Having a strong opinion is one thing, but it takes a large amount of courage to follow through and fight in what you believe in, even if it means to try and change a country for the better.
Joshua Giddings was an American attorney, abolitionist, and politician who served in the Ohio House of Representatives from 1838-1859. He was censured in Congress for violating the Gag rule, under which he defended slaves gaining their freedom. When someone is censured, it is a formal expression of severe disapproval, and is later voted in the Congress if necessary for expulsion. He introduced a series of resolutions to the House during an uneasy time in Congress when things many were changing. He worked with many abolitionists fighting against slavery around the 1830’s, to the late 1850’s.
As I mentioned before, Giddings was …show more content…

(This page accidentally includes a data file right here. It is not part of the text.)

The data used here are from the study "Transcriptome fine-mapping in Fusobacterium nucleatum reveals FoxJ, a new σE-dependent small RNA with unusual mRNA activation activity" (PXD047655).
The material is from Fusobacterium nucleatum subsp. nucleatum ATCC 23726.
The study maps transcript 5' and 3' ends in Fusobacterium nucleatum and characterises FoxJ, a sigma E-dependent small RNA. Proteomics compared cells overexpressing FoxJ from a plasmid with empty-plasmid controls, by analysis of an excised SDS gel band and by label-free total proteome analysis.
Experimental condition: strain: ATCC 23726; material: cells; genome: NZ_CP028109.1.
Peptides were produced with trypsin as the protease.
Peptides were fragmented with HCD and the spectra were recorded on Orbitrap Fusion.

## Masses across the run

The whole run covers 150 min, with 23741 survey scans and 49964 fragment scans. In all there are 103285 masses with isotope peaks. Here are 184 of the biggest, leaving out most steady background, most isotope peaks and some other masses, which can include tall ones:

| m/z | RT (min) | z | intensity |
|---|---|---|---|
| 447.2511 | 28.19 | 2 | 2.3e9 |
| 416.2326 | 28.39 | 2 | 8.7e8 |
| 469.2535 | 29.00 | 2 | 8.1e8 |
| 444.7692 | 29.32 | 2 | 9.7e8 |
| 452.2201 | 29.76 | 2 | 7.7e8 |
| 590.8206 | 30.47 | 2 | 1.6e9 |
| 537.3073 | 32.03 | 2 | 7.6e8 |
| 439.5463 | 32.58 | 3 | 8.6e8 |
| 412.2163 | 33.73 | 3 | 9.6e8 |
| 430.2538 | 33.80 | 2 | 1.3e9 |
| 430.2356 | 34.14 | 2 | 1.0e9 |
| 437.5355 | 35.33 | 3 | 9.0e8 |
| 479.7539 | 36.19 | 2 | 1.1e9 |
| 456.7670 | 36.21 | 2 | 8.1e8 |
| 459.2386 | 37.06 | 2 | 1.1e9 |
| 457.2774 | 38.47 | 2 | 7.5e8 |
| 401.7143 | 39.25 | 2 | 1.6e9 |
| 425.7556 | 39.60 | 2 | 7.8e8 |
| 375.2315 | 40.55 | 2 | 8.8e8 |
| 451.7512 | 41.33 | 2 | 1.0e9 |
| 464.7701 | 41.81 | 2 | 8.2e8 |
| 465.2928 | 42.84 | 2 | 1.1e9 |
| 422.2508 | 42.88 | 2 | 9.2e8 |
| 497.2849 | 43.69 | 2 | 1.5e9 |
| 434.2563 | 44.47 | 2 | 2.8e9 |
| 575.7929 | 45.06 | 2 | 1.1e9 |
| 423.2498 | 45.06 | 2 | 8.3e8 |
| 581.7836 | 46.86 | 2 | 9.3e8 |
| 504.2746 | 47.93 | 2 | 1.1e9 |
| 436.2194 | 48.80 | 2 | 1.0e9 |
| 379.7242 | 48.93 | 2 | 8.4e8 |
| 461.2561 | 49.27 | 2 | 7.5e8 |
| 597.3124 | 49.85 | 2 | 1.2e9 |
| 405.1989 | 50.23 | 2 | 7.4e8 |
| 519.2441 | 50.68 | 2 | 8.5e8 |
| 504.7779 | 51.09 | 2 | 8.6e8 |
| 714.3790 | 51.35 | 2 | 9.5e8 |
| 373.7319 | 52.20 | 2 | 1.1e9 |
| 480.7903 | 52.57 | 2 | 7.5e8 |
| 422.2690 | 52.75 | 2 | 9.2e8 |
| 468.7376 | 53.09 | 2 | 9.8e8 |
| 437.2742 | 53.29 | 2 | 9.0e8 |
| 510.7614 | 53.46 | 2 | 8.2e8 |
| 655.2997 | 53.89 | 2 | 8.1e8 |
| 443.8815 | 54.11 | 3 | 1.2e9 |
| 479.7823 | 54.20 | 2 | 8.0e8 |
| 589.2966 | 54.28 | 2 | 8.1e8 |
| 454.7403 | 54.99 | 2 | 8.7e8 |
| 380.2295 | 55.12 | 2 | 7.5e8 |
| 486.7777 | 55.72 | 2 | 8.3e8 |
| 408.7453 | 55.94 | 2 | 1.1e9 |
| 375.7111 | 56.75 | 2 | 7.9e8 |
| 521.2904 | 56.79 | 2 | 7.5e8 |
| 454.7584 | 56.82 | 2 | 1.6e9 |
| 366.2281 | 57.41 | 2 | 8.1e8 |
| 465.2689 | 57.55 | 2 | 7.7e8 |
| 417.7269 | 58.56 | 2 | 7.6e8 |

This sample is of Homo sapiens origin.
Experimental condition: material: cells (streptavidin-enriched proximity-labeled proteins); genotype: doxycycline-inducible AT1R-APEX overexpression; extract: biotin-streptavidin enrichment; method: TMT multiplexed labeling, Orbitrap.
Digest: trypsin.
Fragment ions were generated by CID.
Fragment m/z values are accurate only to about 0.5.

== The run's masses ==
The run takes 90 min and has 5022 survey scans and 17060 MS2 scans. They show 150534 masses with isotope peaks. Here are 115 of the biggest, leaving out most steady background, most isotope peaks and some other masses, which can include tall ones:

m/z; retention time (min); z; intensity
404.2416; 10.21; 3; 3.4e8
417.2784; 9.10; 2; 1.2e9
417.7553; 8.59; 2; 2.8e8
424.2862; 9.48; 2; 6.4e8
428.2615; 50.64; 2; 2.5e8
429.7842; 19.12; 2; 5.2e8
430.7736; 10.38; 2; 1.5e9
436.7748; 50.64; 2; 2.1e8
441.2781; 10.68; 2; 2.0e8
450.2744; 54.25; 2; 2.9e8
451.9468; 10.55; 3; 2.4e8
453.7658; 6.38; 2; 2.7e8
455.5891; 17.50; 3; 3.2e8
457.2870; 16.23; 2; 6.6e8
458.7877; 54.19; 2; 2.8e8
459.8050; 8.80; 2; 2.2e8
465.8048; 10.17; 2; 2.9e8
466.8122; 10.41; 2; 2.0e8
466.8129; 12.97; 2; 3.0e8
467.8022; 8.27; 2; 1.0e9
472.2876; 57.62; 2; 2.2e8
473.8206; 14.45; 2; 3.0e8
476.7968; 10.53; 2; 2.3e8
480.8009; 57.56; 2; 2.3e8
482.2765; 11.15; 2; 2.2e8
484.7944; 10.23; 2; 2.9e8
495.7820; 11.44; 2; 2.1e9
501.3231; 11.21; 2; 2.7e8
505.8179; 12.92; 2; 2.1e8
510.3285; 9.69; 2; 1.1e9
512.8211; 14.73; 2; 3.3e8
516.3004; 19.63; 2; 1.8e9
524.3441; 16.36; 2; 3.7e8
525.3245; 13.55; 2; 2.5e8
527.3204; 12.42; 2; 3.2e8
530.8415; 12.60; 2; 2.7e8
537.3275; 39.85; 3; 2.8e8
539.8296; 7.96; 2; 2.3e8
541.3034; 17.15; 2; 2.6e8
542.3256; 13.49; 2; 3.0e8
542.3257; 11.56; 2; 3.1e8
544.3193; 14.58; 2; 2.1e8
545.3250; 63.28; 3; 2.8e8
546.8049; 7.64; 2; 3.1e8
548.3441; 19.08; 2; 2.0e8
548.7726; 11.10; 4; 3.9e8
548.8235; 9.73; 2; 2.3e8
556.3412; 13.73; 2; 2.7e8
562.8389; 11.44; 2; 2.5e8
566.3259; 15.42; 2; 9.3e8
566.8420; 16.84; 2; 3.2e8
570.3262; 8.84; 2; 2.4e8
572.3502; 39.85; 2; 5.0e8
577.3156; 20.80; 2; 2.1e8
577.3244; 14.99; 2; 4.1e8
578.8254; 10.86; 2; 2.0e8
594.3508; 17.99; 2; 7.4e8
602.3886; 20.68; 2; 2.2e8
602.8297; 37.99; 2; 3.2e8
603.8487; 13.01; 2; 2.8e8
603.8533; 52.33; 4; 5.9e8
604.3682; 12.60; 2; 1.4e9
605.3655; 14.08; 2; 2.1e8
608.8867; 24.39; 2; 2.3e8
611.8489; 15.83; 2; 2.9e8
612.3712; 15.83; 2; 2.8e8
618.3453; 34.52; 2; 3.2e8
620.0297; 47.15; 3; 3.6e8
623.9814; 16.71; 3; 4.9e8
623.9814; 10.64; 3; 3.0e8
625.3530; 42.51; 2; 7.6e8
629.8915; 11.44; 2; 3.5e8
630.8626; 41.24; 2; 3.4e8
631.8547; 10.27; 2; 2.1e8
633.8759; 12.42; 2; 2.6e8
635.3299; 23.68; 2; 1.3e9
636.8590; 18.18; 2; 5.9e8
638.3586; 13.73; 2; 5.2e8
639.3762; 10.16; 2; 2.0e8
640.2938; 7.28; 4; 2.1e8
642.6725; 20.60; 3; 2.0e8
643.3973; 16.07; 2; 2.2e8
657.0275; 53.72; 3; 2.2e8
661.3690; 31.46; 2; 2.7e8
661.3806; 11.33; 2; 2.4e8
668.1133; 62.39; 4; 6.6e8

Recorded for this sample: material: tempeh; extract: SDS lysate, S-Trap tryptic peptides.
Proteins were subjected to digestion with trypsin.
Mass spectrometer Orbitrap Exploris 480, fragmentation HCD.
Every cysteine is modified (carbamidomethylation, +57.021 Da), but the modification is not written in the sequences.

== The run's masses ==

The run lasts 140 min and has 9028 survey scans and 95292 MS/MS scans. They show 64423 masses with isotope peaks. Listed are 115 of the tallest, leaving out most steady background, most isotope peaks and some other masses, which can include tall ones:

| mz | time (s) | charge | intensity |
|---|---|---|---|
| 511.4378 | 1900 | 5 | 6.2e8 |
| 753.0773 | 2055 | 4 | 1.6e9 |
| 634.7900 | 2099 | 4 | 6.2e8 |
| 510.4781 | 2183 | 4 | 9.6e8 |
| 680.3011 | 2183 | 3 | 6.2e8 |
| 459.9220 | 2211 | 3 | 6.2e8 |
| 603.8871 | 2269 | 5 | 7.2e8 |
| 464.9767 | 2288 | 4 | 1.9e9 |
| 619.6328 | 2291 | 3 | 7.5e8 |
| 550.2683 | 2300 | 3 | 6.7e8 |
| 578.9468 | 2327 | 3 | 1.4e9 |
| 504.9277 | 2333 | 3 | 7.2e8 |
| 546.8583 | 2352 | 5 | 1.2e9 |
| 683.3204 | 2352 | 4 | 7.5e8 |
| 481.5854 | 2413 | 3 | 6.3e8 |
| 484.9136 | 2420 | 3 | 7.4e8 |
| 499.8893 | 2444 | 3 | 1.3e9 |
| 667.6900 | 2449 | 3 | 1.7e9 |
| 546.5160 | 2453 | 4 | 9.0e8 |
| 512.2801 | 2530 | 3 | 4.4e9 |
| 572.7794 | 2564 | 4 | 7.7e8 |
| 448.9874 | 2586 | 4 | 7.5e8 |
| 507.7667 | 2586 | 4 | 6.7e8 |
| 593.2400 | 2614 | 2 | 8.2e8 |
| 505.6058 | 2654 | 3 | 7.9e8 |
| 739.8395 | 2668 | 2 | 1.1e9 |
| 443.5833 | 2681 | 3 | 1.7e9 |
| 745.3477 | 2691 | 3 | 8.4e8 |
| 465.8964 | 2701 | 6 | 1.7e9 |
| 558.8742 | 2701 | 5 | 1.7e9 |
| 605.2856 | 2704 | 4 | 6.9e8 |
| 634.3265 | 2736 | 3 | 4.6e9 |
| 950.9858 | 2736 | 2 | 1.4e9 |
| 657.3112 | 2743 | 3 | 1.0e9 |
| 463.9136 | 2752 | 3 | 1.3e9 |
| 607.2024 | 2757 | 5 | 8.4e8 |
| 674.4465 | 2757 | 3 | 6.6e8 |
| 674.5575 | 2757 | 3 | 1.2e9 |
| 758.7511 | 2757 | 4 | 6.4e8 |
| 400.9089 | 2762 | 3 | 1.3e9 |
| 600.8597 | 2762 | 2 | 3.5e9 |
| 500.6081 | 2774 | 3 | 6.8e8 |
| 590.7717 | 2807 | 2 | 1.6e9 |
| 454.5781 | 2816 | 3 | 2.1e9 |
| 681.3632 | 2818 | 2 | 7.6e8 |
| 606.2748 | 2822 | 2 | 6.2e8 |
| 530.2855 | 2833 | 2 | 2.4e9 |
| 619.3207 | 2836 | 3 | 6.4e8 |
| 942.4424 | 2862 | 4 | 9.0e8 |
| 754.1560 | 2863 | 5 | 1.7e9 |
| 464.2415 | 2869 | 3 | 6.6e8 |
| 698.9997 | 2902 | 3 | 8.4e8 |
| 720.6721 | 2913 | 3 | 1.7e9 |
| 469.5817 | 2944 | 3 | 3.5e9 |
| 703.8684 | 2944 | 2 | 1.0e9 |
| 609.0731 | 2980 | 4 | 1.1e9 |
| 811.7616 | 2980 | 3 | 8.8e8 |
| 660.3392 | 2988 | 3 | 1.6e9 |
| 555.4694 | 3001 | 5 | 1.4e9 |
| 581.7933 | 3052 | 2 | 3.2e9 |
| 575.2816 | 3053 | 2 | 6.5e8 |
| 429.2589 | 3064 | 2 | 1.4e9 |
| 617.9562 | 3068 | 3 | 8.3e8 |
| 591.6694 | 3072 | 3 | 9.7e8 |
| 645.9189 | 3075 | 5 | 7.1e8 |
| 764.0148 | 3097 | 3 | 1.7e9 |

Joshua Giddings lived most of his life in Ohio, in a place known for its radicalism. Radicalism is a belief that society must be changed by revolutionary means. During his first year in Congress, he defended against slavery through faith and morals. During his time he, without a doubt, defended the right of all slaves seeking freedom. When he spoke in Congress, he laced his speeches with images of slavery so cruel and shameful, that many people mentioned “that he was at war with Washington itself” (as many people supported slavery there). There were sometimes slaveholders so livid with him and would threaten him physically after some of his speeches. As you can tell, he was very determined to get the message out, and did whatever it took.
In 1836 in an attempt to uphold Party politics and combat against dividing sectional interests, Van Buren and Henry Pinkney created the “Gag Rule”, in hopes it would extinguish antislavery advocates. It stated that all